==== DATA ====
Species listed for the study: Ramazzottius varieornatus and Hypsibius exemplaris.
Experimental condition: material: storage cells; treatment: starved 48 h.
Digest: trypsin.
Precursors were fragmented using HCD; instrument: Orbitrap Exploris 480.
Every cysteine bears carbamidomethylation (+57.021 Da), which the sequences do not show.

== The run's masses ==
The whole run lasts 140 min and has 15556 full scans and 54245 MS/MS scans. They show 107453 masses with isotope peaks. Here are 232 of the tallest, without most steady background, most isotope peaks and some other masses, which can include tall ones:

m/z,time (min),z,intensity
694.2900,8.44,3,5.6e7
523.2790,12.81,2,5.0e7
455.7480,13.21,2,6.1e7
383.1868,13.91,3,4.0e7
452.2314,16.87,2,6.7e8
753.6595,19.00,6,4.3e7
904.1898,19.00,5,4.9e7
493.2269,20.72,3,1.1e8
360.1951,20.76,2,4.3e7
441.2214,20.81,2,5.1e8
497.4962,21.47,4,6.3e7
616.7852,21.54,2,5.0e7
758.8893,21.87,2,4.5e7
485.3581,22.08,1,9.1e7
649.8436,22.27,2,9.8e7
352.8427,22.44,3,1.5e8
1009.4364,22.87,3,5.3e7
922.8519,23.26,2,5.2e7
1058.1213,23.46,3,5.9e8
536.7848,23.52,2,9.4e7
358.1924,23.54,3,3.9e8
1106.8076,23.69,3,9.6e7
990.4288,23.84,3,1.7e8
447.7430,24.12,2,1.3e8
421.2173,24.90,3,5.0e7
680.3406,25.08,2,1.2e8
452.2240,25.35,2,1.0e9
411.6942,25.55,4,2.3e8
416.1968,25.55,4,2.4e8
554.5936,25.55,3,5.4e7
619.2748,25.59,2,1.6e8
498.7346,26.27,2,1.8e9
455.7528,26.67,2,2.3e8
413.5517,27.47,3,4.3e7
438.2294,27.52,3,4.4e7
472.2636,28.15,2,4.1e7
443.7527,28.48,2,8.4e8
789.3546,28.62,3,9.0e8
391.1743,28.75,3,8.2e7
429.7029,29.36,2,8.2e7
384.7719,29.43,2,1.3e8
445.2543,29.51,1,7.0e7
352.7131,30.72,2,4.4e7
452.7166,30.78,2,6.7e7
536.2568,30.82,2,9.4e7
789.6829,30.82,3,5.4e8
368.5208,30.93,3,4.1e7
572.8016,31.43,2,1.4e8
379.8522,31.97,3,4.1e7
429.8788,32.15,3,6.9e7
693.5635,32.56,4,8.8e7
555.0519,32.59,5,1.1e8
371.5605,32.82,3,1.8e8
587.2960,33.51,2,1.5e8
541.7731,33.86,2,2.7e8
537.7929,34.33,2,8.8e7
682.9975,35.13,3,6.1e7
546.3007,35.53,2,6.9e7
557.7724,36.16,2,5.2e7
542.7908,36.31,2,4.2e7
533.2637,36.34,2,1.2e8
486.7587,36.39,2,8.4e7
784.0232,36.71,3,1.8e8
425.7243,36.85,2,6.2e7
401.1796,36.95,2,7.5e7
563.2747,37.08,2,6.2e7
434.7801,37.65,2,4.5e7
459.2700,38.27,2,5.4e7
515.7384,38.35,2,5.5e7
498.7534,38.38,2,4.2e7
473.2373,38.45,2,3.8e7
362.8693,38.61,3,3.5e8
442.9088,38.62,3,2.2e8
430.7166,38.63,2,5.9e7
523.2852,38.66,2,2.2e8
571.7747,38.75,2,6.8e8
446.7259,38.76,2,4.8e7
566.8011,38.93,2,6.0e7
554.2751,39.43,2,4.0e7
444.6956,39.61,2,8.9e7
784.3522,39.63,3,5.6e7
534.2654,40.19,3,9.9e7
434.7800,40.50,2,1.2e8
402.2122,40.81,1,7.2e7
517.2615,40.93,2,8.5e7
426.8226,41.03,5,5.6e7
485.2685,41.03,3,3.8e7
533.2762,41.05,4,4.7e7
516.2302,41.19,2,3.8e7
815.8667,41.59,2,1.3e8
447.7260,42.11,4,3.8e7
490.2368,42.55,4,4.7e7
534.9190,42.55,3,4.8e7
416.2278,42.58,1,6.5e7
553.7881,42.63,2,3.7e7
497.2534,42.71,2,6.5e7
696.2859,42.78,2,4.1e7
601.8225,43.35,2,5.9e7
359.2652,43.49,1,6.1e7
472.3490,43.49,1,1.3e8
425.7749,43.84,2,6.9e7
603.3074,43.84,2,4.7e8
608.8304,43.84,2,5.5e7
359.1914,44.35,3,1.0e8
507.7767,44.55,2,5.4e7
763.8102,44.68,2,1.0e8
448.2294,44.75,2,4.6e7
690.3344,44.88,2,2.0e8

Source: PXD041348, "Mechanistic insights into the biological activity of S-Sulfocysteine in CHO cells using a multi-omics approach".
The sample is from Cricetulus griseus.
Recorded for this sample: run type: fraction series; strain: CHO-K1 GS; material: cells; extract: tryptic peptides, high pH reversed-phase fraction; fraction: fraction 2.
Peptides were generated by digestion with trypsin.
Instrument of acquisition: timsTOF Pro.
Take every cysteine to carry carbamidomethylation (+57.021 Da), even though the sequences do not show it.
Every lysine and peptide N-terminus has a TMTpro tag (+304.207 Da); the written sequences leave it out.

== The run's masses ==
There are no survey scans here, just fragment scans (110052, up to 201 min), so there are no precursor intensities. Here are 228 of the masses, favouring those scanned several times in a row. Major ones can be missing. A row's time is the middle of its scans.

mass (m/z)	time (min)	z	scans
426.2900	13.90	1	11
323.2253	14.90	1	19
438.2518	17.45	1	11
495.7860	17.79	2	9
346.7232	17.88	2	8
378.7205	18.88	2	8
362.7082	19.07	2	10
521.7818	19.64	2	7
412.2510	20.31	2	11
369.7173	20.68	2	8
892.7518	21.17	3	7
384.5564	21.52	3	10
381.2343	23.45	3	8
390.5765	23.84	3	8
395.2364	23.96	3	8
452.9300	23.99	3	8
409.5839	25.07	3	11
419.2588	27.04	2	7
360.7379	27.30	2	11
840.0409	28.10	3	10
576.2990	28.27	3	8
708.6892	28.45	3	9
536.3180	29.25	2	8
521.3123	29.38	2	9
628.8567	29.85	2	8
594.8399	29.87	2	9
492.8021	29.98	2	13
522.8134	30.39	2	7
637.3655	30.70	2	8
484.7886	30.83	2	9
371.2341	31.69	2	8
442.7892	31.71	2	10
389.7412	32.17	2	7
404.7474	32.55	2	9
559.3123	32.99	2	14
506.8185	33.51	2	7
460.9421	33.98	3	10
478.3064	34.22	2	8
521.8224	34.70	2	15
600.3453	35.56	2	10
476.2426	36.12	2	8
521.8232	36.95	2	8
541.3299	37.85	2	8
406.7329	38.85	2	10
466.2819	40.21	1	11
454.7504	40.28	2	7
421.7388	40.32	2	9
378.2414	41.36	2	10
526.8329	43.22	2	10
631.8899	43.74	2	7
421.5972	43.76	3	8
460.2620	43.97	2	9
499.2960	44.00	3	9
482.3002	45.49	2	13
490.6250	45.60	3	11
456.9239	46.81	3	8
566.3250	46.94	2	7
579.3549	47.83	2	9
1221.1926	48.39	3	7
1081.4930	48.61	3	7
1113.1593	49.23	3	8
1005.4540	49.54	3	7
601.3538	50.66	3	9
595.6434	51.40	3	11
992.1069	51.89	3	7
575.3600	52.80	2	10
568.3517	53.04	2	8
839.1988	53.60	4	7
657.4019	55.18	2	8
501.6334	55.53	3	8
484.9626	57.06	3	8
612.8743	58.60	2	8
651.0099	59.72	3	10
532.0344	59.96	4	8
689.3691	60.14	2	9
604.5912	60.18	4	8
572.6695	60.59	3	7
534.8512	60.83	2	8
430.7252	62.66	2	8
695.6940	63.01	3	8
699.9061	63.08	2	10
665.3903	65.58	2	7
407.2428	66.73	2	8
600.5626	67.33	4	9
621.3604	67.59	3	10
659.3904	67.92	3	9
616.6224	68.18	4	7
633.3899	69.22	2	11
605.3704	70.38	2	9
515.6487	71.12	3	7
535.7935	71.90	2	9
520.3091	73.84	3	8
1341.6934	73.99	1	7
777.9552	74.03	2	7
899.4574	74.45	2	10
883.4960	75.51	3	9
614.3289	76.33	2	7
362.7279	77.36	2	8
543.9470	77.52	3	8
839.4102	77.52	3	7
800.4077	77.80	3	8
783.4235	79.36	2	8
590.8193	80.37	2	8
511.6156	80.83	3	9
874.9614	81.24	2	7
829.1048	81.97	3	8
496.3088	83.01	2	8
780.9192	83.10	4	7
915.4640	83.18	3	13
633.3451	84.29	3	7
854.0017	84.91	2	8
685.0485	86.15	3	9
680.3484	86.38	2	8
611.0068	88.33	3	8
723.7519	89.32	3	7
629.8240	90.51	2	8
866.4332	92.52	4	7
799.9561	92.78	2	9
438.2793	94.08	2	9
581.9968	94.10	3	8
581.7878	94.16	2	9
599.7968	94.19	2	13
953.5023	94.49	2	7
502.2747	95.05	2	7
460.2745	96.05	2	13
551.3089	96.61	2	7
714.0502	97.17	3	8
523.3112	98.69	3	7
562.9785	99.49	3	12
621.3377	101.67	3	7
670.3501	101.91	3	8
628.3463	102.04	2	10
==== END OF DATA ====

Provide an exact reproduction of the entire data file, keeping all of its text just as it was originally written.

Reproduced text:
Species listed for the study: Ramazzottius varieornatus and Hypsibius exemplaris.
Experimental condition: material: storage cells; treatment: starved 48 h.
Digest: trypsin.
Precursors were fragmented using HCD; instrument: Orbitrap Exploris 480.
Every cysteine bears carbamidomethylation (+57.021 Da), which the sequences do not show.

== The run's masses ==
The whole run lasts 140 min and has 15556 full scans and 54245 MS/MS scans. They show 107453 masses with isotope peaks. Here are 232 of the tallest, without most steady background, most isotope peaks and some other masses, which can include tall ones:

m/z,time (min),z,intensity
694.2900,8.44,3,5.6e7
523.2790,12.81,2,5.0e7
455.7480,13.21,2,6.1e7
383.1868,13.91,3,4.0e7
452.2314,16.87,2,6.7e8
753.6595,19.00,6,4.3e7
904.1898,19.00,5,4.9e7
493.2269,20.72,3,1.1e8
360.1951,20.76,2,4.3e7
441.2214,20.81,2,5.1e8
497.4962,21.47,4,6.3e7
616.7852,21.54,2,5.0e7
758.8893,21.87,2,4.5e7
485.3581,22.08,1,9.1e7
649.8436,22.27,2,9.8e7
352.8427,22.44,3,1.5e8
1009.4364,22.87,3,5.3e7
922.8519,23.26,2,5.2e7
1058.1213,23.46,3,5.9e8
536.7848,23.52,2,9.4e7
358.1924,23.54,3,3.9e8
1106.8076,23.69,3,9.6e7
990.4288,23.84,3,1.7e8
447.7430,24.12,2,1.3e8
421.2173,24.90,3,5.0e7
680.3406,25.08,2,1.2e8
452.2240,25.35,2,1.0e9
411.6942,25.55,4,2.3e8
416.1968,25.55,4,2.4e8
554.5936,25.55,3,5.4e7
619.2748,25.59,2,1.6e8
498.7346,26.27,2,1.8e9
455.7528,26.67,2,2.3e8
413.5517,27.47,3,4.3e7
438.2294,27.52,3,4.4e7
472.2636,28.15,2,4.1e7
443.7527,28.48,2,8.4e8
789.3546,28.62,3,9.0e8
391.1743,28.75,3,8.2e7
429.7029,29.36,2,8.2e7
384.7719,29.43,2,1.3e8
445.2543,29.51,1,7.0e7
352.7131,30.72,2,4.4e7
452.7166,30.78,2,6.7e7
536.2568,30.82,2,9.4e7
789.6829,30.82,3,5.4e8
368.5208,30.93,3,4.1e7
572.8016,31.43,2,1.4e8
379.8522,31.97,3,4.1e7
429.8788,32.15,3,6.9e7
693.5635,32.56,4,8.8e7
555.0519,32.59,5,1.1e8
371.5605,32.82,3,1.8e8
587.2960,33.51,2,1.5e8
541.7731,33.86,2,2.7e8
537.7929,34.33,2,8.8e7
682.9975,35.13,3,6.1e7
546.3007,35.53,2,6.9e7
557.7724,36.16,2,5.2e7
542.7908,36.31,2,4.2e7
533.2637,36.34,2,1.2e8
486.7587,36.39,2,8.4e7
784.0232,36.71,3,1.8e8
425.7243,36.85,2,6.2e7
401.1796,36.95,2,7.5e7
563.2747,37.08,2,6.2e7
434.7801,37.65,2,4.5e7
459.2700,38.27,2,5.4e7
515.7384,38.35,2,5.5e7
498.7534,38.38,2,4.2e7
473.2373,38.45,2,3.8e7
362.8693,38.61,3,3.5e8
442.9088,38.62,3,2.2e8
430.7166,38.63,2,5.9e7
523.2852,38.66,2,2.2e8
571.7747,38.75,2,6.8e8
446.7259,38.76,2,4.8e7
566.8011,38.93,2,6.0e7
554.2751,39.43,2,4.0e7
444.6956,39.61,2,8.9e7
784.3522,39.63,3,5.6e7
534.2654,40.19,3,9.9e7
434.7800,40.50,2,1.2e8
402.2122,40.81,1,7.2e7
517.2615,40.93,2,8.5e7
426.8226,41.03,5,5.6e7
485.2685,41.03,3,3.8e7
533.2762,41.05,4,4.7e7
516.2302,41.19,2,3.8e7
815.8667,41.59,2,1.3e8
447.7260,42.11,4,3.8e7
490.2368,42.55,4,4.7e7
534.9190,42.55,3,4.8e7
416.2278,42.58,1,6.5e7
553.7881,42.63,2,3.7e7
497.2534,42.71,2,6.5e7
696.2859,42.78,2,4.1e7
601.8225,43.35,2,5.9e7
359.2652,43.49,1,6.1e7
472.3490,43.49,1,1.3e8
425.7749,43.84,2,6.9e7
603.3074,43.84,2,4.7e8
608.8304,43.84,2,5.5e7
359.1914,44.35,3,1.0e8
507.7767,44.55,2,5.4e7
763.8102,44.68,2,1.0e8
448.2294,44.75,2,4.6e7
690.3344,44.88,2,2.0e8

Source: PXD041348, "Mechanistic insights into the biological activity of S-Sulfocysteine in CHO cells using a multi-omics approach".
The sample is from Cricetulus griseus.
Recorded for this sample: run type: fraction series; strain: CHO-K1 GS; material: cells; extract: tryptic peptides, high pH reversed-phase fraction; fraction: fraction 2.
Peptides were generated by digestion with trypsin.
Instrument of acquisition: timsTOF Pro.
Take every cysteine to carry carbamidomethylation (+57.021 Da), even though the sequences do not show it.
Every lysine and peptide N-terminus has a TMTpro tag (+304.207 Da); the written sequences leave it out.

== The run's masses ==
There are no survey scans here, just fragment scans (110052, up to 201 min), so there are no precursor intensities. Here are 228 of the masses, favouring those scanned several times in a row. Major ones can be missing. A row's time is the middle of its scans.

mass (m/z)	time (min)	z	scans
426.2900	13.90	1	11
323.2253	14.90	1	19
438.2518	17.45	1	11
495.7860	17.79	2	9
346.7232	17.88	2	8
378.7205	18.88	2	8
362.7082	19.07	2	10
521.7818	19.64	2	7
412.2510	20.31	2	11
369.7173	20.68	2	8
892.7518	21.17	3	7
384.5564	21.52	3	10
381.2343	23.45	3	8
390.5765	23.84	3	8
395.2364	23.96	3	8
452.9300	23.99	3	8
409.5839	25.07	3	11
419.2588	27.04	2	7
360.7379	27.30	2	11
840.0409	28.10	3	10
576.2990	28.27	3	8
708.6892	28.45	3	9
536.3180	29.25	2	8
521.3123	29.38	2	9
628.8567	29.85	2	8
594.8399	29.87	2	9
492.8021	29.98	2	13
522.8134	30.39	2	7
637.3655	30.70	2	8
484.7886	30.83	2	9
371.2341	31.69	2	8
442.7892	31.71	2	10
389.7412	32.17	2	7
404.7474	32.55	2	9
559.3123	32.99	2	14
506.8185	33.51	2	7
460.9421	33.98	3	10
478.3064	34.22	2	8
521.8224	34.70	2	15
600.3453	35.56	2	10
476.2426	36.12	2	8
521.8232	36.95	2	8
541.3299	37.85	2	8
406.7329	38.85	2	10
466.2819	40.21	1	11
454.7504	40.28	2	7
421.7388	40.32	2	9
378.2414	41.36	2	10
526.8329	43.22	2	10
631.8899	43.74	2	7
421.5972	43.76	3	8
460.2620	43.97	2	9
499.2960	44.00	3	9
482.3002	45.49	2	13
490.6250	45.60	3	11
456.9239	46.81	3	8
566.3250	46.94	2	7
579.3549	47.83	2	9
1221.1926	48.39	3	7
1081.4930	48.61	3	7
1113.1593	49.23	3	8
1005.4540	49.54	3	7
601.3538	50.66	3	9
595.6434	51.40	3	11
992.1069	51.89	3	7
575.3600	52.80	2	10
568.3517	53.04	2	8
839.1988	53.60	4	7
657.4019	55.18	2	8
501.6334	55.53	3	8
484.9626	57.06	3	8
612.8743	58.60	2	8
651.0099	59.72	3	10
532.0344	59.96	4	8
689.3691	60.14	2	9
604.5912	60.18	4	8
572.6695	60.59	3	7
534.8512	60.83	2	8
430.7252	62.66	2	8
695.6940	63.01	3	8
699.9061	63.08	2	10
665.3903	65.58	2	7
407.2428	66.73	2	8
600.5626	67.33	4	9
621.3604	67.59	3	10
659.3904	67.92	3	9
616.6224	68.18	4	7
633.3899	69.22	2	11
605.3704	70.38	2	9
515.6487	71.12	3	7
535.7935	71.90	2	9
520.3091	73.84	3	8
1341.6934	73.99	1	7
777.9552	74.03	2	7
899.4574	74.45	2	10
883.4960	75.51	3	9
614.3289	76.33	2	7
362.7279	77.36	2	8
543.9470	77.52	3	8
839.4102	77.52	3	7
800.4077	77.80	3	8
783.4235	79.36	2	8
590.8193	80.37	2	8
511.6156	80.83	3	9
874.9614	81.24	2	7
829.1048	81.97	3	8
496.3088	83.01	2	8
780.9192	83.10	4	7
915.4640	83.18	3	13
633.3451	84.29	3	7
854.0017	84.91	2	8
685.0485	86.15	3	9
680.3484	86.38	2	8
611.0068	88.33	3	8
723.7519	89.32	3	7
629.8240	90.51	2	8
866.4332	92.52	4	7
799.9561	92.78	2	9
438.2793	94.08	2	9
581.9968	94.10	3	8
581.7878	94.16	2	9
599.7968	94.19	2	13
953.5023	94.49	2	7
502.2747	95.05	2	7
460.2745	96.05	2	13
551.3089	96.61	2	7
714.0502	97.17	3	8
523.3112	98.69	3	7
562.9785	99.49	3	12
621.3377	101.67	3	7
670.3501	101.91	3	8
628.3463	102.04	2	10